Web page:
Tuesday 16 May 2000

Inca Trail day 1

Got up at 5am to be at SAS travel for breakfast at 6am, then we all piled on to buses. We stopped at Ollantaytambo to buy coca, sticks and drinks and also to pick up our porters. At Km82 we were assigned to our guide, Virgilio, and watched the porters load up with their huge packs, some of them were carrying two rucksacks tied together.

Set off walking, it was easy to begin with but then the hills started. Stopped for lunch, passed through a few more villages and then (wheezing) to our campsite. We had a really good meal and then went off to bed. Spectacular views of narrow valleys and mountains, sun set and moon rise.

Wednesday 17 May 2000

Inca Trail day 2

0600 wake up call with mate de coca to start the day then a nice breakfast of porridge and toast. Most of the morning was spent on the uphill struggle to Dead Woman's Pass, I found a nice slow pace I could keep up and finally got to the top.

We descended a bit to where our table was set for lunch, then right down to the bottom of the valley before ascending again to our (rather muddy) campsite.

Another excellent meal was followed by rum, with thunder, lightning and heavy rain outside the tent. After the meal we all sat and talked for a while. The others of the trail were: Dugly, Ian, Emily, Ash and Clare, Yvonne and Jörg (German), Kjell (Swedish), Philomena, Caroline and Mark (Irish).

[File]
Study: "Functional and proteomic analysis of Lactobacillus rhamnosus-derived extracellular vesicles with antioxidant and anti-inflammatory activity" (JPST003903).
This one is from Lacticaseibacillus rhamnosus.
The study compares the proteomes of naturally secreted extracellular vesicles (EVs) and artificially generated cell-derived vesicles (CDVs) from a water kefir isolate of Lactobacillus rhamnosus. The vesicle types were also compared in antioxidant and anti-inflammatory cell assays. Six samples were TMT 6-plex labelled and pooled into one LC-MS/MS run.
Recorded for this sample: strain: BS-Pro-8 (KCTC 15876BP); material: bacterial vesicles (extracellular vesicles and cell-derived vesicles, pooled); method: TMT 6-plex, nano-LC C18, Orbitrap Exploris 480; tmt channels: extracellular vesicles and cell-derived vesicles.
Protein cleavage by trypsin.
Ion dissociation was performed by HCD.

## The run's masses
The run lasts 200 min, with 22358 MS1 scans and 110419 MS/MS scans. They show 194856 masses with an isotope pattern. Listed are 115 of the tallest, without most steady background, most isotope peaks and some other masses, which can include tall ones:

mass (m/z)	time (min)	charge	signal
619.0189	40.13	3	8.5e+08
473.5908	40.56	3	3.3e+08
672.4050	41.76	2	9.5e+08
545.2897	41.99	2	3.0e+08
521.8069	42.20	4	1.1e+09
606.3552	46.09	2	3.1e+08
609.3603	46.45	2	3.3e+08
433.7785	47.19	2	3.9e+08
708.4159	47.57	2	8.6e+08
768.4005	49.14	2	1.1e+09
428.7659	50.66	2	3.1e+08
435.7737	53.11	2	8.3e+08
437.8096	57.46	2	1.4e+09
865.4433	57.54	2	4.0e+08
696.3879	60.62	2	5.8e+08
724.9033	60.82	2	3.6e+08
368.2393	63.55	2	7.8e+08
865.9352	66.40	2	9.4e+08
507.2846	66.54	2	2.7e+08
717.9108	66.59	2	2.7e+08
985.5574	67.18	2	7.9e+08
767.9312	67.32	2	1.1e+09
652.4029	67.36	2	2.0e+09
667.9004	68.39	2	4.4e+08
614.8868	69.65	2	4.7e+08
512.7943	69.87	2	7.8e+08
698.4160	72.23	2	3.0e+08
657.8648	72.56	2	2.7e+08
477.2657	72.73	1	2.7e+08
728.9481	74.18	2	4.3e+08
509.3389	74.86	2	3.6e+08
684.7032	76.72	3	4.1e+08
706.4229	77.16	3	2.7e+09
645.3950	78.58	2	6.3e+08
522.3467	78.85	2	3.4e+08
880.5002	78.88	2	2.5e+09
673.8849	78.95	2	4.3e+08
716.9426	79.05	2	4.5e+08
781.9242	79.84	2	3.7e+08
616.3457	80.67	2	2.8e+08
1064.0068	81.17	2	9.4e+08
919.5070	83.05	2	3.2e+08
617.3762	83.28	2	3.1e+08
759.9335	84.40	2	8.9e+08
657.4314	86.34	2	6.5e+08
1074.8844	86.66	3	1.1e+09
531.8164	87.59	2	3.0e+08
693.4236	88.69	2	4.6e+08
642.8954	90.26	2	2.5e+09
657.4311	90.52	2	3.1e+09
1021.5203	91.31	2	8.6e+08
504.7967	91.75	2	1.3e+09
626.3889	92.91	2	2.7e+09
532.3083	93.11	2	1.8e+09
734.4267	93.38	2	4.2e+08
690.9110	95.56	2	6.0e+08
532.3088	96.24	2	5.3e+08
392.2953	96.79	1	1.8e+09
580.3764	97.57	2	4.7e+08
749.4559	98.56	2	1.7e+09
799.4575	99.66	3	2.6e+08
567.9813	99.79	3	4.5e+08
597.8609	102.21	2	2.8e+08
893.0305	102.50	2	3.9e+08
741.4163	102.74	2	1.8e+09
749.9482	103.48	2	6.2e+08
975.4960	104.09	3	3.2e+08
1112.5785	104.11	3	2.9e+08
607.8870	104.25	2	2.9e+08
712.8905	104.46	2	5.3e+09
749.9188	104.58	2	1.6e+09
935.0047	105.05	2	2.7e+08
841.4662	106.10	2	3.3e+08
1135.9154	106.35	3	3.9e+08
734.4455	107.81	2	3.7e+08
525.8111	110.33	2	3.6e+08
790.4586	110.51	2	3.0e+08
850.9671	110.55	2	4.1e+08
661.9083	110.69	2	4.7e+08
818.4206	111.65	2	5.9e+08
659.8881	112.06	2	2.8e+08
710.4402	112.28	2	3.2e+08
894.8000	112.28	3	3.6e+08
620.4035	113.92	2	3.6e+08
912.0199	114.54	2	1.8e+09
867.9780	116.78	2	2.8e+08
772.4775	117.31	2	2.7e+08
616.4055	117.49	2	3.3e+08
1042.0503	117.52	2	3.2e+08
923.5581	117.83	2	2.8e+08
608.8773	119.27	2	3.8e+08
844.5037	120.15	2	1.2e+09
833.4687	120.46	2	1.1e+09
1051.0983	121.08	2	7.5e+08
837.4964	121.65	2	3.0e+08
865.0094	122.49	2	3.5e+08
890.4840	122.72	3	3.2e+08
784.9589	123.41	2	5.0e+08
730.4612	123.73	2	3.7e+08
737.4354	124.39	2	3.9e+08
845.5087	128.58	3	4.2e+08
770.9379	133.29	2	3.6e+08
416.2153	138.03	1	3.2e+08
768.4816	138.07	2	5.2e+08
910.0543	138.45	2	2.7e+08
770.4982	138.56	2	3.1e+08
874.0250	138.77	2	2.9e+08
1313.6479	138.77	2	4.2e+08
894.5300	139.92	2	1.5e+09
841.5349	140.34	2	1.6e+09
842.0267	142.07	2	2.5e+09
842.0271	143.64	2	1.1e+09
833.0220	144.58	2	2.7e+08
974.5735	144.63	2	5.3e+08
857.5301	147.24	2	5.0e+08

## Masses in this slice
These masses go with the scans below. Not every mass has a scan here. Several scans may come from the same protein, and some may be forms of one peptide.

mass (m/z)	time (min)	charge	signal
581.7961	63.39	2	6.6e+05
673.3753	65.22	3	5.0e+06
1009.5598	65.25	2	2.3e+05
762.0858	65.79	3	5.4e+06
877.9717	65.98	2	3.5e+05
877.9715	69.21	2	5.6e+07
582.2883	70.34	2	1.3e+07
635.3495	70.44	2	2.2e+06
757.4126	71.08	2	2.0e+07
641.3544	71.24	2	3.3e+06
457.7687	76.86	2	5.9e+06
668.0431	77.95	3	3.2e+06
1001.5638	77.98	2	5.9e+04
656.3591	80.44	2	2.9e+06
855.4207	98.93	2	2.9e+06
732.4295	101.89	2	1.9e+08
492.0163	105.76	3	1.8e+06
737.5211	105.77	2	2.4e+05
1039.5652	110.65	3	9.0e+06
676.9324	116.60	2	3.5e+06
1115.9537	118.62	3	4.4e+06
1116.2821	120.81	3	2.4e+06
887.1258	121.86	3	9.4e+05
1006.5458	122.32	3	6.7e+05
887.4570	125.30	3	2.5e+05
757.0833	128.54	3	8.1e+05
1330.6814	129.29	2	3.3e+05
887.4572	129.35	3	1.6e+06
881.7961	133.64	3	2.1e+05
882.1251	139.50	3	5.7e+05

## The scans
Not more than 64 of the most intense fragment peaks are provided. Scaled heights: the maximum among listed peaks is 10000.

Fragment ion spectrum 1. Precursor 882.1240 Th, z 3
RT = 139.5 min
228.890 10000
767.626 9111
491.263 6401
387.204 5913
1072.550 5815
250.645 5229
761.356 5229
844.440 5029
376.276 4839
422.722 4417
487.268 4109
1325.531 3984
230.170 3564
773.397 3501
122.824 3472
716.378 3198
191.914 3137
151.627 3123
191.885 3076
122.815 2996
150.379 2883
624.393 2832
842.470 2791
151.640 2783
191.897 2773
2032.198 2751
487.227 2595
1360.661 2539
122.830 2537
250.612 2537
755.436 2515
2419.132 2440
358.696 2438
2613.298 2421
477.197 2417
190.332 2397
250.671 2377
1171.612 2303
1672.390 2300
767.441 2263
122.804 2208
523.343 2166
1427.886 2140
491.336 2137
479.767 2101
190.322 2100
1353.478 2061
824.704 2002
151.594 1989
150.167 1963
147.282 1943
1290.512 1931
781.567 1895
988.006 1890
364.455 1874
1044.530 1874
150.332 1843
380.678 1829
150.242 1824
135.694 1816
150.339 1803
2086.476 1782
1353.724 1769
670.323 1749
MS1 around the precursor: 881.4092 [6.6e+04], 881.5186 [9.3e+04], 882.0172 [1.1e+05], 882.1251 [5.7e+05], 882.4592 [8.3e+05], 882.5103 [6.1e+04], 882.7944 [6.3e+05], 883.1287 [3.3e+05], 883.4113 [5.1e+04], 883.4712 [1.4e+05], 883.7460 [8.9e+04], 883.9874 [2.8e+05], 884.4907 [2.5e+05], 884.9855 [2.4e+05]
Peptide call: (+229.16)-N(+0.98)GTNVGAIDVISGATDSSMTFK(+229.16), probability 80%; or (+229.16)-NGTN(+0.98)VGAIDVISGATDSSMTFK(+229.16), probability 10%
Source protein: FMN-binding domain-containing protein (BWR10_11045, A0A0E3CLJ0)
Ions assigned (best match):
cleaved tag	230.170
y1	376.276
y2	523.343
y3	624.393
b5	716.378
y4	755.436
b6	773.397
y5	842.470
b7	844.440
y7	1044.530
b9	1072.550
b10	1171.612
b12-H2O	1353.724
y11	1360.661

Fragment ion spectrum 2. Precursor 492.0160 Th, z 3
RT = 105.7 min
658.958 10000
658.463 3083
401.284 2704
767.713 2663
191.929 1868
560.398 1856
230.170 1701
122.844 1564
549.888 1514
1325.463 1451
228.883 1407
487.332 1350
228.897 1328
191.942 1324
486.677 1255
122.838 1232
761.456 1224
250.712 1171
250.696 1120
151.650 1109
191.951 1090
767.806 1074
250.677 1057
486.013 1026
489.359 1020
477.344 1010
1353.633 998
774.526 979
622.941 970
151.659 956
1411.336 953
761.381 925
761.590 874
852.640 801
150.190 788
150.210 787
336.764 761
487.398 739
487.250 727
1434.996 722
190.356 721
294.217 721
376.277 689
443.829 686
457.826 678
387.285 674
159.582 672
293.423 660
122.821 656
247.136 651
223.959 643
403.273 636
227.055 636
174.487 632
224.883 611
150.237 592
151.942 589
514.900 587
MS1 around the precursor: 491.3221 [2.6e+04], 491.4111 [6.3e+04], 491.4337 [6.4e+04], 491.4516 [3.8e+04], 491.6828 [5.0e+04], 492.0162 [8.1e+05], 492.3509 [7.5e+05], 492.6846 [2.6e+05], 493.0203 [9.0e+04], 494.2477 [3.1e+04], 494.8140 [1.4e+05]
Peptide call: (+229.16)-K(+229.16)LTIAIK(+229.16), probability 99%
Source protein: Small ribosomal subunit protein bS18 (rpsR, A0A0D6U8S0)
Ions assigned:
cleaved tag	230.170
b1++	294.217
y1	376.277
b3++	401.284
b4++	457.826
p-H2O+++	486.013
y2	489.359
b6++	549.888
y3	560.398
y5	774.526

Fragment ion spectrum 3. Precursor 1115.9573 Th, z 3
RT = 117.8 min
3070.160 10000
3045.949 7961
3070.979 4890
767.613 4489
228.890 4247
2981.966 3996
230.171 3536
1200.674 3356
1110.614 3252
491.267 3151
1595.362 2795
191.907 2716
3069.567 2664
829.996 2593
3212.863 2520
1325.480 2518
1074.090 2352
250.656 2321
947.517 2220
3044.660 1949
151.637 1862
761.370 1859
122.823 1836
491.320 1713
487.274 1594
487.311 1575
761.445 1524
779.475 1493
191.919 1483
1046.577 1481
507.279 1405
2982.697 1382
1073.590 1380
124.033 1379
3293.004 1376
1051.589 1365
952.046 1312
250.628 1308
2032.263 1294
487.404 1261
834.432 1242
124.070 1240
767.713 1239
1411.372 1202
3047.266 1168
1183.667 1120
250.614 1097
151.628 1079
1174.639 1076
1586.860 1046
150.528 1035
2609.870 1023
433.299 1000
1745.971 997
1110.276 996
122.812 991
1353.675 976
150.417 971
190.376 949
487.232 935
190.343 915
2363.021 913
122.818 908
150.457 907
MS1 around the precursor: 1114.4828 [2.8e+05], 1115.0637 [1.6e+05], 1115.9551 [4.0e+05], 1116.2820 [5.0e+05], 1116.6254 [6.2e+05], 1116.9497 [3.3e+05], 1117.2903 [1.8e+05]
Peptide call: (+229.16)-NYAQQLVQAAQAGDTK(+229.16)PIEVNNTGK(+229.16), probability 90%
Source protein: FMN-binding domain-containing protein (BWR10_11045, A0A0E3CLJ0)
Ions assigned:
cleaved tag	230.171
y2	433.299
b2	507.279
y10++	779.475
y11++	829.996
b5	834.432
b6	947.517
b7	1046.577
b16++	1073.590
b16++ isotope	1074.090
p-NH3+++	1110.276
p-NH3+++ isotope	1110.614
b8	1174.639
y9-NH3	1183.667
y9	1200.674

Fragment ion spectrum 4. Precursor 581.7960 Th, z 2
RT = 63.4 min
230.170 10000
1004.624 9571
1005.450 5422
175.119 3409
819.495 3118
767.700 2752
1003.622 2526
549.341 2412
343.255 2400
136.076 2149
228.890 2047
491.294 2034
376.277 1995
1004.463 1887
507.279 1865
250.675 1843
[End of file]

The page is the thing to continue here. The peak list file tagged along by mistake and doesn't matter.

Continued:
Thursday 18 May 2000

Inca Trail day 3

Got up around 0600, had breakfast and set off up to the next pass. Down more steps to ruins and more ruins and into a valley where we should have been able to see Macchu Picchu but couldn't because of low cloud.

We then started a long downhill section through the cloud and past ungainly electricity pylons into high jungle. Orchids and frogs lined the path.

Our campsite was on Inca terracing above the main campsite at Winay Huayna. We had a brief beautiful view of the Urubamba valley before the cloud closed in again.

Before tea we quickly walked down to the ruins at Winay Huayna, more Inca stonework and some ceremonial baths but it was getting too dark to see the site properly. We walked back up past the restaurant and bar, bought a few beers from a stall and then back uphill to our camp.

From our site we could hear an English group singing obscene songs very loudly as we had another lovely meal, this time with wine. We had the usual after-dinner chat and then went off to bed for our 0500 start.

Friday 19 May 2000

Inca Trail day 4

Had a bit of a late start, at 0540, and a very quick breakfast. Set off down through the jungle and then up more wretched steps, past a TV crew discussing the Inca Trail price hike and then up more poor steps to the Sun Gate.